How can I judge whether a "CFGElement" is in the for or while loop?

Hello,

I have got the CFG and I am analysing the CFGBlock of it.

I notice that in Clang, a for loop will be divide into several basic blocks like :

for (int a = 0, int i = 0; i< 5; i++)
a++;

Then we can got:
B1: int a=0, int i =0;
B2: i < 5;
B3: i ++;
B4: a++;

and so on by using clang -cc1 -analyze -analyzer-checker=debug.DumpCFG xxx.c

My question is , when a got the first CFGElement of CFGBlock by using
CFGBlock.front();
How can I know this CFGElement is in the for loop?
(Which means my current analyzing block is B2 or B3 )

Thanks,
Shuai

Hi, Shuai. Unfortunately, there's not a great answer for this. Part of the philosophical reason for that is "goto" (or even "switch"), where you can jump "into" a loop, and then possibly leave it again before even evaluating the loop condition.

The analyzer diagnostics occasionally find it useful to know this, but they're just using the ParentMap of the AnalysisDeclContext for the function to walk up from the statement to see if there's an enclosing loop.

All of that said, what do you need this for? It's possible there's a better way.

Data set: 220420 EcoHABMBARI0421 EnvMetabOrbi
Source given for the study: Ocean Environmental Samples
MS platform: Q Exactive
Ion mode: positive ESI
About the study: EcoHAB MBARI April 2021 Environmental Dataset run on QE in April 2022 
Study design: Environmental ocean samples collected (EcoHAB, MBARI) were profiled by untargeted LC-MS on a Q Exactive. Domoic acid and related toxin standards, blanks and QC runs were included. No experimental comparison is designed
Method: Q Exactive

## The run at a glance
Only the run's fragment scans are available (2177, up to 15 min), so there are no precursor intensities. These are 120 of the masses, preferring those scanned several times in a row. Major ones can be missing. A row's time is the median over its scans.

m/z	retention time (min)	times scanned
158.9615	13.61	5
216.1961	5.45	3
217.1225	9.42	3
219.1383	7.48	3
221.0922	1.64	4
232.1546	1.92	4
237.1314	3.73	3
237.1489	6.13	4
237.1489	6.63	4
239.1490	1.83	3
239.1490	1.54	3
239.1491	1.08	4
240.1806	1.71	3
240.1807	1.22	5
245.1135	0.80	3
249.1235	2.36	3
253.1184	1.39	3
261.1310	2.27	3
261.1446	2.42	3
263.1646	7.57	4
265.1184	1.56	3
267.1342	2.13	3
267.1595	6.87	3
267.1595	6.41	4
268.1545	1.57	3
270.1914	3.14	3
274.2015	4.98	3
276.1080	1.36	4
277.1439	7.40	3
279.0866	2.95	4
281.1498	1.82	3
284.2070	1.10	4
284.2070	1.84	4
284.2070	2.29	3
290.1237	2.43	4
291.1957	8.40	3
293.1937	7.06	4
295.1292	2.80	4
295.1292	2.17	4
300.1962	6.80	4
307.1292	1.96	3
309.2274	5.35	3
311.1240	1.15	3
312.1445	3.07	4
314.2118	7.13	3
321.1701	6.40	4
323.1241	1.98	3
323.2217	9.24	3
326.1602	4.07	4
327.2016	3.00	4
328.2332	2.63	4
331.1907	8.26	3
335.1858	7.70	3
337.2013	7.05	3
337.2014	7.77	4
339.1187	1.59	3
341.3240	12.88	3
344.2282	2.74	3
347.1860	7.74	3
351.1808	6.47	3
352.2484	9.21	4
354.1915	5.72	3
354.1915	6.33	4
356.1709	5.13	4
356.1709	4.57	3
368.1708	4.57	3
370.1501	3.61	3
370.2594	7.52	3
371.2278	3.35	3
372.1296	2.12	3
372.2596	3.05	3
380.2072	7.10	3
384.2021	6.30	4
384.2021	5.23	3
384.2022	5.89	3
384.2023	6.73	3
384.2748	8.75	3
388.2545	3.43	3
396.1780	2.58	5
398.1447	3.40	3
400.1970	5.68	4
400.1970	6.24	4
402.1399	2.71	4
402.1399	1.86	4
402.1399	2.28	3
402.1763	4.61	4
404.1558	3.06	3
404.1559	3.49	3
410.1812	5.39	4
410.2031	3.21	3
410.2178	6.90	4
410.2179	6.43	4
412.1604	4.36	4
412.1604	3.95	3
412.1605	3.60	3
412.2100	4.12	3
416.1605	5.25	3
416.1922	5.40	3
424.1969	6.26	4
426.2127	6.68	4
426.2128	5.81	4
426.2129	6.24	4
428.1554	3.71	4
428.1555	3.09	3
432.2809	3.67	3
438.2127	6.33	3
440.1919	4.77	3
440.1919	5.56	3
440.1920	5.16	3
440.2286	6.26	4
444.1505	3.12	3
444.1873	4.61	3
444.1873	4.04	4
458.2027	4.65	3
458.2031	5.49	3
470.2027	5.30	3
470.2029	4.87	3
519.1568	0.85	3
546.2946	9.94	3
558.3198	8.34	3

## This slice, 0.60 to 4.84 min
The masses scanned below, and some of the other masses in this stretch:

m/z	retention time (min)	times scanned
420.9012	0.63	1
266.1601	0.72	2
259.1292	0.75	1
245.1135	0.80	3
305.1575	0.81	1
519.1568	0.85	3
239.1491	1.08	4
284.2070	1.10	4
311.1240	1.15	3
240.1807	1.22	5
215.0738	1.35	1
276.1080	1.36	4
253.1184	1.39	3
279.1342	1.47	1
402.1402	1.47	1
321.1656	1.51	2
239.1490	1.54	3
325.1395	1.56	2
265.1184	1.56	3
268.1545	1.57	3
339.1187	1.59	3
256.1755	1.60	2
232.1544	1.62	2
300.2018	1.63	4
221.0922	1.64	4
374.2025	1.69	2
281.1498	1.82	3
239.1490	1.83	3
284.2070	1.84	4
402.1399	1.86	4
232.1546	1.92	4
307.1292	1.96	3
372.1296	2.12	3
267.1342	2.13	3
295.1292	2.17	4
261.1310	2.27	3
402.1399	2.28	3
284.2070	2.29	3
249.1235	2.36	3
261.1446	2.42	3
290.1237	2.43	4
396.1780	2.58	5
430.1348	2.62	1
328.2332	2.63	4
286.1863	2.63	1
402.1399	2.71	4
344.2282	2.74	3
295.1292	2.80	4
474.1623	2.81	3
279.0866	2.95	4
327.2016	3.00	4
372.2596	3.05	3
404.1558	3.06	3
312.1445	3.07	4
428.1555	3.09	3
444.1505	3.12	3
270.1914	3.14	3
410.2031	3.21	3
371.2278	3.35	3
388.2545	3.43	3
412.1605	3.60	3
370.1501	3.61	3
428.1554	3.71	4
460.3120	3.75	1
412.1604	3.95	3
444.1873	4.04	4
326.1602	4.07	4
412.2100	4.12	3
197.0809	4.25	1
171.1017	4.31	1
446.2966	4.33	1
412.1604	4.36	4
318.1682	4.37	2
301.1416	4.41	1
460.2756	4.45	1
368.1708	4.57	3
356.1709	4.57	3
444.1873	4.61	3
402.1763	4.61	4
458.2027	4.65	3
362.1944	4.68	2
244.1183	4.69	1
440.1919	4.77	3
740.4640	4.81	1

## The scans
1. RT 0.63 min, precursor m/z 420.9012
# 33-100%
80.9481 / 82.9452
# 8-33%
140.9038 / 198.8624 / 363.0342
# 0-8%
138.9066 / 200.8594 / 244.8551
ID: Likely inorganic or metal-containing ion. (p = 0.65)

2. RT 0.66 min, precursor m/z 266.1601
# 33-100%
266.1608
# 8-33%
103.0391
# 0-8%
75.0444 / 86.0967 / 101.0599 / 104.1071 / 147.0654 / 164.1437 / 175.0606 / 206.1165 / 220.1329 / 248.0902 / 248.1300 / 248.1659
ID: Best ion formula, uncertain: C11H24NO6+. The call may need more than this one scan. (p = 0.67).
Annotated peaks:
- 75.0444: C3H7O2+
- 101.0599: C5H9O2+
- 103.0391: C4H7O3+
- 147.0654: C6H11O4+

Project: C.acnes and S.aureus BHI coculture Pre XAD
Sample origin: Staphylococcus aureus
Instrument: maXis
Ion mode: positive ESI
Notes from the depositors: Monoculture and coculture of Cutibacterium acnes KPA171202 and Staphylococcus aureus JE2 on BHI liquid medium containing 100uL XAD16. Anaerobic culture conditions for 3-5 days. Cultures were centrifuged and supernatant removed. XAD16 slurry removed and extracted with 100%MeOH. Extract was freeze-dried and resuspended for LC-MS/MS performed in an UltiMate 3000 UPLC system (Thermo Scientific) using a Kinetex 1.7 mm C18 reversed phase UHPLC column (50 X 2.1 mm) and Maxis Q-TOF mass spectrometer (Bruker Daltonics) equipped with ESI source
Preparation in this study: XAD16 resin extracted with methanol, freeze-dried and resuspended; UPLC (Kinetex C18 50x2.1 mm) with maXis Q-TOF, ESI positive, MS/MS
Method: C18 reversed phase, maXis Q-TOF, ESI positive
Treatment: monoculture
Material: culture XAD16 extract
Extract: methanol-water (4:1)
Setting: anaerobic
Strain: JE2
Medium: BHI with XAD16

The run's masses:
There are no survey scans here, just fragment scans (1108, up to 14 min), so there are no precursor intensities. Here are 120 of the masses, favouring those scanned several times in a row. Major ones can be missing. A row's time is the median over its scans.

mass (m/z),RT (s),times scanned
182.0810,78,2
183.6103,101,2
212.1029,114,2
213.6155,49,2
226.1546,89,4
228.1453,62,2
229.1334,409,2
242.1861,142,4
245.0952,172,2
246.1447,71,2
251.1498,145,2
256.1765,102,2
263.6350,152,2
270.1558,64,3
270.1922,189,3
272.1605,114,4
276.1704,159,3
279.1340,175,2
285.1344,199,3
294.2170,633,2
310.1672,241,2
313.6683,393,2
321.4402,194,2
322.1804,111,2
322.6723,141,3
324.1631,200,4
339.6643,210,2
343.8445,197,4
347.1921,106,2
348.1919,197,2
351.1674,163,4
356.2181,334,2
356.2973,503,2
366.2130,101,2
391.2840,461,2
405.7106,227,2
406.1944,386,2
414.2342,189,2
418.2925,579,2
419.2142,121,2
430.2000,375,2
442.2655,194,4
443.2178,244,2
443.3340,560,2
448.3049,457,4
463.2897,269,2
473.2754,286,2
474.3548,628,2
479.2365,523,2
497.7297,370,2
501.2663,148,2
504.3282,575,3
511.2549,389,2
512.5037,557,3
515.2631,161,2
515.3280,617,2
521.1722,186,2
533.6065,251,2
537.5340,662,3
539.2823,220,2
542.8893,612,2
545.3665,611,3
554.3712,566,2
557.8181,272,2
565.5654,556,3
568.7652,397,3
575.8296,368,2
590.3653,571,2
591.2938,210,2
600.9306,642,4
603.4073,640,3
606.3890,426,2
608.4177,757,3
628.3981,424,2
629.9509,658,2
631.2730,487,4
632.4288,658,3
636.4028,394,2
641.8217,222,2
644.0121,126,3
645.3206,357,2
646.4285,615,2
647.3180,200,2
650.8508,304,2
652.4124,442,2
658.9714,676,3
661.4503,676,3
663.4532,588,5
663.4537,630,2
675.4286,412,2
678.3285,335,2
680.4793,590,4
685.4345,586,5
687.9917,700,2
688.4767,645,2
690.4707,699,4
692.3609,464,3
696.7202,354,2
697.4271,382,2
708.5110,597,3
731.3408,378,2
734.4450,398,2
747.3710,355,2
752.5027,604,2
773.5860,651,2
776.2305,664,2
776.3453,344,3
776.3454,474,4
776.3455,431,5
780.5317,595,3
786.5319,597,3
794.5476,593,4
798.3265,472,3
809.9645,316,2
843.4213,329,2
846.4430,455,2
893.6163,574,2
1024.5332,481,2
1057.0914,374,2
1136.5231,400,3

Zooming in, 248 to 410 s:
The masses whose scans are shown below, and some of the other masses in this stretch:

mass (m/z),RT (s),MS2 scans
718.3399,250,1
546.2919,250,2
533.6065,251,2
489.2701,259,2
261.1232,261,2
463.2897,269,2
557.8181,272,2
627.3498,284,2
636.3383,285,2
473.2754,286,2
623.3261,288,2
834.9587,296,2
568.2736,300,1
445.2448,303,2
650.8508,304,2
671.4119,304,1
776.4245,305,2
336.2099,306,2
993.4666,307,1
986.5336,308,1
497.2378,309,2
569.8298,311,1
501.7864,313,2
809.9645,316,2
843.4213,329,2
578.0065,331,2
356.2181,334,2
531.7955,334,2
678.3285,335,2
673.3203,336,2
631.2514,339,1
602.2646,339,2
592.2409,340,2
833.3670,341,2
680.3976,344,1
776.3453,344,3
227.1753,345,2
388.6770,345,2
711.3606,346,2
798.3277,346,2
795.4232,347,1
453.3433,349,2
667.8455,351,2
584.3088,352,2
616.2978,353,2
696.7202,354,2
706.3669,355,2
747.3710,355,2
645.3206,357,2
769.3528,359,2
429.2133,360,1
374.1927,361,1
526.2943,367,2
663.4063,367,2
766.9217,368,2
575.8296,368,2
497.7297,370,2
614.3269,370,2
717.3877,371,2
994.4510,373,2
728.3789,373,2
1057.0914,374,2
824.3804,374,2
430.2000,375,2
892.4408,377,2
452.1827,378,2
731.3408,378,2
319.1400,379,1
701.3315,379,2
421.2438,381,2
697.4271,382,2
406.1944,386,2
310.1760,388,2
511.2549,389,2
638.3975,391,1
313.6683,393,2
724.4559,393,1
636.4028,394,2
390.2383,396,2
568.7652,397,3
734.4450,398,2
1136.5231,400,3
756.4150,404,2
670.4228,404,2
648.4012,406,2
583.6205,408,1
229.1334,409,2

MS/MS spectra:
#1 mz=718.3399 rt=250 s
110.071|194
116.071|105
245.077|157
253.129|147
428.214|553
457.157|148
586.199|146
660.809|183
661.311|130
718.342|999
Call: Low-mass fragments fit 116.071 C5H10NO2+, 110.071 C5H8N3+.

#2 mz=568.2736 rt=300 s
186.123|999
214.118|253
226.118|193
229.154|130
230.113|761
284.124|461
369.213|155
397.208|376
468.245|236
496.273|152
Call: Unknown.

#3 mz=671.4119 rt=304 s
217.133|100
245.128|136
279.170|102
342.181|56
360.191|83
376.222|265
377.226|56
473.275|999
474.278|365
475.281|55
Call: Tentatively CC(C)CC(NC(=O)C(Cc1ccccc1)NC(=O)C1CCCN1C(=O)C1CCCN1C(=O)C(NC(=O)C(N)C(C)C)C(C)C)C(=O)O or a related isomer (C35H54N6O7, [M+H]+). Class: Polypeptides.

Jordan

I don’t think there’s a good way to do this in general from the CFG. Here’s another example for you:

if (condition())
doSomething()

The “doSomething()” call is in its own basic block, but you can’t just add another statement there, because there are no parentheses. I suppose that could be against your style guidelines.

Another problem is that the CFG contains implicit statements inserted by the compiler, which may not have valid source locations.

If you don’t strictly need this on every basic block, you could instead do an AST walk, and insert this at the beginning of all brace statements. That’s not quite the same thing (most importantly it doesn’t check the “join” block after an if-else), but it could get you pretty far.

Another question: does this have to be done as a source-to-source transform, or could you accomplish this with an instrumentation pass at the LLVM IR level?

Jordan

There are some crazy examples, like hand-rolled coroutines:

http://www.chiark.greenend.org.uk/~sgtatham/coroutines.html

Not too many common cases, but possibly the sort of thing you’d find in a library. In any case, the original question was about performing a source-to-source transformation based on basic blocks, and that’s just not something worth doing.

Anna thought of another example why this would be problematic:

if (condition()) {
  doSomething();
} else if (anotherCondition()) {
  doSomethingElse();
}

Although “else if” looks like a single construct, it’s really “else” followed by a single un-braced statement, "if". Trying to insert something at the start of the else-block (“anotherCondition()” being the first thing evaluated) is probably just as bad as doing it in the condition of a while loop.

Jordan